Communion Of Dreams

1,001 Ways to Die.
December 10, 2010, 12:14 pm
Filed under: Artificial Intelligence, Science Fiction, Society, Survival, tech

Way back in the lost mists of time, someone, somewhere on Facebook decided that they would post something in recognition of friends and loved ones struggling with a disease. Someone else liked what they said, and so in solidarity, cross-posted the same item, perhaps tweaking it just a little. This process continued, and a meme was born. Here is the latest version of it:

Most people have 1000 wishes for Christmas; a cancer patient only has one, to get better. I know 97% of you won’t repost this to your status, but my friends will be the 3% that do. In honor of someone who has passed, is still fighting, or survived cancer.

OK, it could have just been a year ago that this particular meme started. I’ve only been on Facebook for about six months. But I have seen multiple variations of this thing sweep through my ‘friends’, each time with a different disease or cause substituted for “cancer”. My guess, however, in watching the social dynamic, is that this sort of thing has been going on forever.

Harmless? Just a bit of social bonding, people taking a moment to express a concern they have?

Probably. And perhaps it is only because I’m coming up on the anniversary of my father’s death that this latest item rubbed me the wrong way. I know I get sensitive about such things about this time of year.

But I don’t think it is harmless. I think it is a form of emotional blackmail: “Do this or you don’t *really* care about cancer, you heartless bastard.” And because people don’t want to come off as being a heartless bastard, they fall for it.

I’ve considered driving this point home by going through and posting every single variation on this meme I can think of, just to point out the absurdity of the practice. There’s cancer. Diabetes. Heart disease. Violence. Child abuse. Automotive safety. Terrorism. Et cetera, et cetera. I could spend the whole next month doing nothing but posting status updates which are variations on this theme.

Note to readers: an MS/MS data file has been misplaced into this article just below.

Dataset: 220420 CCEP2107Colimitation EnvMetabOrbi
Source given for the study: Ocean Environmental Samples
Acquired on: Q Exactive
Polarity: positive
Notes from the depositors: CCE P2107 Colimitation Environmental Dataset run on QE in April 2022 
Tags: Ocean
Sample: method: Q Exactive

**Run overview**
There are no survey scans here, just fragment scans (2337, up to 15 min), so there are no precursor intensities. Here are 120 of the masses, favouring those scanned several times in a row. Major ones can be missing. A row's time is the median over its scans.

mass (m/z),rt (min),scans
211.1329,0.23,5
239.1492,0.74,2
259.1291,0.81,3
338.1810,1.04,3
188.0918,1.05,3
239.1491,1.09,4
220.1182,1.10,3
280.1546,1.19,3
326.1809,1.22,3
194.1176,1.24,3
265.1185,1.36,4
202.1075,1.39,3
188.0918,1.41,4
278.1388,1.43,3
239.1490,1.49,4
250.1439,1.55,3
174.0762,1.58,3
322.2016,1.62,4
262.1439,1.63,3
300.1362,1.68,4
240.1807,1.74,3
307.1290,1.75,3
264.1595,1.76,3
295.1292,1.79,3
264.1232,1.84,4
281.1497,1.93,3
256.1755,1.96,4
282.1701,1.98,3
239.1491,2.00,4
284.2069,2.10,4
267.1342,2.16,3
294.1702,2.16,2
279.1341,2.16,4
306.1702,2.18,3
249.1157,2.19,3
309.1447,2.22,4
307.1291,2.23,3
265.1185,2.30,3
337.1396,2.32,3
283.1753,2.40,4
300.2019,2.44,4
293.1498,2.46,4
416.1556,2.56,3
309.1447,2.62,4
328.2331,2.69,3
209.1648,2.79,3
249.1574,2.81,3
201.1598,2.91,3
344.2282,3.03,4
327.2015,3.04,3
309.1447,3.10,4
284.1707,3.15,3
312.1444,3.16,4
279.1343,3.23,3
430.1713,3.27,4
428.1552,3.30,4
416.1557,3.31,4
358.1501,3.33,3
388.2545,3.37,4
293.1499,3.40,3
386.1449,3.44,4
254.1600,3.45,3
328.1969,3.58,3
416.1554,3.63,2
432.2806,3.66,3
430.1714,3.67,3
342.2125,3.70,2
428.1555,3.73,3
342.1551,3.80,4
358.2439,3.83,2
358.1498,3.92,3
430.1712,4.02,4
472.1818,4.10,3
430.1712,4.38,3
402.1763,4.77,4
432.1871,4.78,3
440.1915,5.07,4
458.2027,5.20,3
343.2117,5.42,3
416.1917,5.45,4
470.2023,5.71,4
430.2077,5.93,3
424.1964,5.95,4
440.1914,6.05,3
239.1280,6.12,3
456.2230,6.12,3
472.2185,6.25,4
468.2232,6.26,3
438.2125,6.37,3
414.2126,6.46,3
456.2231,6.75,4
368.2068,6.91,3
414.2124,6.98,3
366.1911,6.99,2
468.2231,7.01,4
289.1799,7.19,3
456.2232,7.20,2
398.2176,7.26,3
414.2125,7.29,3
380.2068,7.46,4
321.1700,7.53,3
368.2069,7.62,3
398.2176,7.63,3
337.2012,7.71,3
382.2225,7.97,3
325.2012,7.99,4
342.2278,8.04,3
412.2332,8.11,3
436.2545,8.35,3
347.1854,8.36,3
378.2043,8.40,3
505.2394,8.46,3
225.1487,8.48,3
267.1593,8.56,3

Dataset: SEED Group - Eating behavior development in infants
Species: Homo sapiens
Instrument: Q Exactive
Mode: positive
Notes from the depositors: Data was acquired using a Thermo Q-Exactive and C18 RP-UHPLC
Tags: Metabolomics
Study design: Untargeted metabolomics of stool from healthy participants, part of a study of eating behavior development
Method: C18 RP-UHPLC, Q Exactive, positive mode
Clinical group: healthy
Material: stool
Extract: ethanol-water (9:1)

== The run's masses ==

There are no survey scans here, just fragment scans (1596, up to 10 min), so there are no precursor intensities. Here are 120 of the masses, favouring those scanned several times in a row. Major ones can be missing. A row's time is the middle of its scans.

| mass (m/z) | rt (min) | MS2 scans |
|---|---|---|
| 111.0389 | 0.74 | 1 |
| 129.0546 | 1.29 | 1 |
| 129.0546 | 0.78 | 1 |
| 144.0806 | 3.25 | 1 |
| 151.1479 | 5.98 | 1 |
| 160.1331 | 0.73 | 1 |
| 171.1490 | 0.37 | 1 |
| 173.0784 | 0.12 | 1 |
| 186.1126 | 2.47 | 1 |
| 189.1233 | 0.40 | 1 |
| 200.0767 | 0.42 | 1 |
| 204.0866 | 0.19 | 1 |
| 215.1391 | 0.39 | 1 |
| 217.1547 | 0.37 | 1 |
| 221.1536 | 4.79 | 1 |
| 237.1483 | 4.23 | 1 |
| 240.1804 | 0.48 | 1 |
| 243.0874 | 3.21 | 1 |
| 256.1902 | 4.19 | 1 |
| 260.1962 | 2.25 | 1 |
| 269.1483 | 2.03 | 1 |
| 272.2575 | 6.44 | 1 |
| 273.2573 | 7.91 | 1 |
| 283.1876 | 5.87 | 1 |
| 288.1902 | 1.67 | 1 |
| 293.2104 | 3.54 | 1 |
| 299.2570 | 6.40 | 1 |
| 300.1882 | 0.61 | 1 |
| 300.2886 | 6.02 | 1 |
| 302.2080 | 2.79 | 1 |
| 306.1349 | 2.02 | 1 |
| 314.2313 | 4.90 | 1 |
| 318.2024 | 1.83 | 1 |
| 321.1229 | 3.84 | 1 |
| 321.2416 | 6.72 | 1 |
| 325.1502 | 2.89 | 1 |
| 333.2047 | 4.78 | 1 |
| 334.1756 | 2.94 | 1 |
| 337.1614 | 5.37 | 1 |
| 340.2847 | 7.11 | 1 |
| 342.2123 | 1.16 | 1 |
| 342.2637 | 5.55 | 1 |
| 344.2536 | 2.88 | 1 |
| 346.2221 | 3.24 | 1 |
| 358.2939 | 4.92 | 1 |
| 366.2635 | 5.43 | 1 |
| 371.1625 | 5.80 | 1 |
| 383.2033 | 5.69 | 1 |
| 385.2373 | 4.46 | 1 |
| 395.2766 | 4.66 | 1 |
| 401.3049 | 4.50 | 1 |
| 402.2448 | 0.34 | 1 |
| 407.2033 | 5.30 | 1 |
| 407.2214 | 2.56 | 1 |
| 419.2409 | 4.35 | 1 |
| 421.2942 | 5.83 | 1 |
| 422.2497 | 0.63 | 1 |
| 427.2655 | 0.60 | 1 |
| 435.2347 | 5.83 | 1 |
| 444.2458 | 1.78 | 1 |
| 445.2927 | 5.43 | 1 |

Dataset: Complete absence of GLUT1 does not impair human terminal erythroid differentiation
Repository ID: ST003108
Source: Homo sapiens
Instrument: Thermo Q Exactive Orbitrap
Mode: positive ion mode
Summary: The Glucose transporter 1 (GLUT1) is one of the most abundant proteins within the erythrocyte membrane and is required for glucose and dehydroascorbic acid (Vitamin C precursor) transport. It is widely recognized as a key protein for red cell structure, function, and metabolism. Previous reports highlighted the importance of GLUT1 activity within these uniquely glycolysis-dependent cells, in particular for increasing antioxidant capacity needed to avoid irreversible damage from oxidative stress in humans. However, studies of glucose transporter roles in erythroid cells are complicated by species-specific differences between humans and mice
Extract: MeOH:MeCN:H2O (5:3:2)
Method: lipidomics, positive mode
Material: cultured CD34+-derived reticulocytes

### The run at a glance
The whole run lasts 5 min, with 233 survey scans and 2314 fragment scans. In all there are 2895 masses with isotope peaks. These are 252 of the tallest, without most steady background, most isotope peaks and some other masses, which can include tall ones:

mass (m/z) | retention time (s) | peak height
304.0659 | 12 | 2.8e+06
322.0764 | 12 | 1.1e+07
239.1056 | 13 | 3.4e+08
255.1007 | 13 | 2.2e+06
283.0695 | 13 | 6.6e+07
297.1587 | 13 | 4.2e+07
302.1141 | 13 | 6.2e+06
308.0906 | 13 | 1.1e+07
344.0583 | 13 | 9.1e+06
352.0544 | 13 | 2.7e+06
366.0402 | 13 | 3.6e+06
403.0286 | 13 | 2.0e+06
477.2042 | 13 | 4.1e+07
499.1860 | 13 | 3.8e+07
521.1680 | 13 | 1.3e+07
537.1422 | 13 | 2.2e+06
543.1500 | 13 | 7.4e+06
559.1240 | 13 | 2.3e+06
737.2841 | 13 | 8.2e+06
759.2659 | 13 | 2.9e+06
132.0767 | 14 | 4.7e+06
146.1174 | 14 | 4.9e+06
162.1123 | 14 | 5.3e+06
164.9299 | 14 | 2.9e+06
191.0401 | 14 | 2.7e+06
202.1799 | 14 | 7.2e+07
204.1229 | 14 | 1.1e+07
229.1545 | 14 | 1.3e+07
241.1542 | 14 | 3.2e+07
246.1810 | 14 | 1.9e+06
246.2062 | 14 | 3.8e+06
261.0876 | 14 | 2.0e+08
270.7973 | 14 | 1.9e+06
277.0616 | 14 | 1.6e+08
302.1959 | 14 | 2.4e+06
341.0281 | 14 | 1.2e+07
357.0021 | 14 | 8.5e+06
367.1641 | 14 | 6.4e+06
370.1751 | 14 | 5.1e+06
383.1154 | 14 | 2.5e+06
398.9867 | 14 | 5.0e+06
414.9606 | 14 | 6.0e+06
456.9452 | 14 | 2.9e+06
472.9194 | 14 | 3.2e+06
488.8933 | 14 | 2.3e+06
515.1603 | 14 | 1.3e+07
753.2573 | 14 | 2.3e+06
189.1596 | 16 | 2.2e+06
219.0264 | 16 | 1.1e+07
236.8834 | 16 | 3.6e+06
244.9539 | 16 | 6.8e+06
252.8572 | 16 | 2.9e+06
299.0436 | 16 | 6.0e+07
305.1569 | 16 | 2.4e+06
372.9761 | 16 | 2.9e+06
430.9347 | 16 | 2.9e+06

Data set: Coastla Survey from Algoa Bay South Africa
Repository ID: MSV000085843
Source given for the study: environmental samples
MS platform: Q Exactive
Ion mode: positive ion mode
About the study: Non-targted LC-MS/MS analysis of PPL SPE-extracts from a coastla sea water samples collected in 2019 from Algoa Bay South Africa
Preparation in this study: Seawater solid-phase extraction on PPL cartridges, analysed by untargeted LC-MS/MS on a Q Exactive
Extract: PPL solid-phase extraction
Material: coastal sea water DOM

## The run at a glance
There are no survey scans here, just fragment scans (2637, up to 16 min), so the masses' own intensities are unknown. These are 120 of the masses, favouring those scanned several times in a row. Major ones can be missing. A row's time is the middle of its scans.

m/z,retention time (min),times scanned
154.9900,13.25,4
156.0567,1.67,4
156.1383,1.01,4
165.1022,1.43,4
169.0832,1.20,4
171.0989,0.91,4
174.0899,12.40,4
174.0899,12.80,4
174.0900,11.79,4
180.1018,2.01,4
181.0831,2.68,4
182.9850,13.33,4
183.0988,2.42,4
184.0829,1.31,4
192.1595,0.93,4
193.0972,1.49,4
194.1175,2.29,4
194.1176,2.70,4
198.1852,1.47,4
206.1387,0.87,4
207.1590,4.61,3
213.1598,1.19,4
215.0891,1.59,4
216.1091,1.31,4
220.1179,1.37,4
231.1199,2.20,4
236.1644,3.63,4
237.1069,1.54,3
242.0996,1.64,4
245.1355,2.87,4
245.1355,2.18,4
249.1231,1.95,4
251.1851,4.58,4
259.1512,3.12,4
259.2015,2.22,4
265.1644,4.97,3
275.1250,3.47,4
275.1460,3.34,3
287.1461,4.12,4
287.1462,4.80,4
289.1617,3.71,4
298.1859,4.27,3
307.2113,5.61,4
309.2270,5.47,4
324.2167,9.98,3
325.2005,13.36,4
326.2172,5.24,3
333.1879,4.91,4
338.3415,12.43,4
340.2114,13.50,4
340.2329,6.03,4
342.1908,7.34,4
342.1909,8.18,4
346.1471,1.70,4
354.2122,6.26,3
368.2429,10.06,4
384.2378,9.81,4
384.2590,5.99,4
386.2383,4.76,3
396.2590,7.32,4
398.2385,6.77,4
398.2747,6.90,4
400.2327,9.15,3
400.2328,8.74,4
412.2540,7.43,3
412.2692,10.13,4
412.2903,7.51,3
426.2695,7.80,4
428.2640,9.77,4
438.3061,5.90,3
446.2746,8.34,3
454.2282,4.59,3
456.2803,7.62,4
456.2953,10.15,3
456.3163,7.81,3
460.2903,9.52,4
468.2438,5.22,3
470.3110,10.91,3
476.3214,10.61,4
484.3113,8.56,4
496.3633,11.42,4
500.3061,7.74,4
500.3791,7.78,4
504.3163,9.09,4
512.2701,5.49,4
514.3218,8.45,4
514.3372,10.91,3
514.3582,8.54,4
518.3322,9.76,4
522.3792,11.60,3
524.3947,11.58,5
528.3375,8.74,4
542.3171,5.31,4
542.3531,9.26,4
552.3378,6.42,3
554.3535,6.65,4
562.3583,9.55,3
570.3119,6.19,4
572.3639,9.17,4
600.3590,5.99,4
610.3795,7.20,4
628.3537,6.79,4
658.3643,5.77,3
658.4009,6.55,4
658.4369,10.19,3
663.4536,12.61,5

Of course, all it would do is just alienate everyone who knows me. And that pretty much defeats the purpose for my signing up for Facebook to start with.

But that is exactly my point – why I don’t think these things are harmless. Because they prey upon the social lubrication through which the site functions, leeching away real emotion and connectivity. In some ways, this is an artificial lifeform, the online equivalent of a parasite.

Jim Downey

6 Comments so far
Leave a comment

Thank you for saying what so many of us are thinking!

Comment by shadowalking

Thanks – so often people think I’m just being a curmudgeon about such things.

Of course, sometimes they’re right . . .

Comment by James Downey


Comment by Sarah CD

I don’t “feel” any emotional blackmail. Didn’t give a thought to what someone would think of me irregardless if I copy/pasted or not. Usually I don’t copy/paste most things.

Comment by Elizabeth Olow

Elizabeth, just curious: then what was your motivation? Just a moment’s consideration of the matter would lead me to think that it would just be ignored, so what is the point? I’m honestly curious about the mentality here.

Comment by James Downey

My daughter receives many of such forwards, but as texts, and many are very graphic and disturbing. It is upsetting to her and to me. She automatically deletes any forwards now and then asks said sender to stop sending them. If they do not then she blocks their number.

Comment by Celeste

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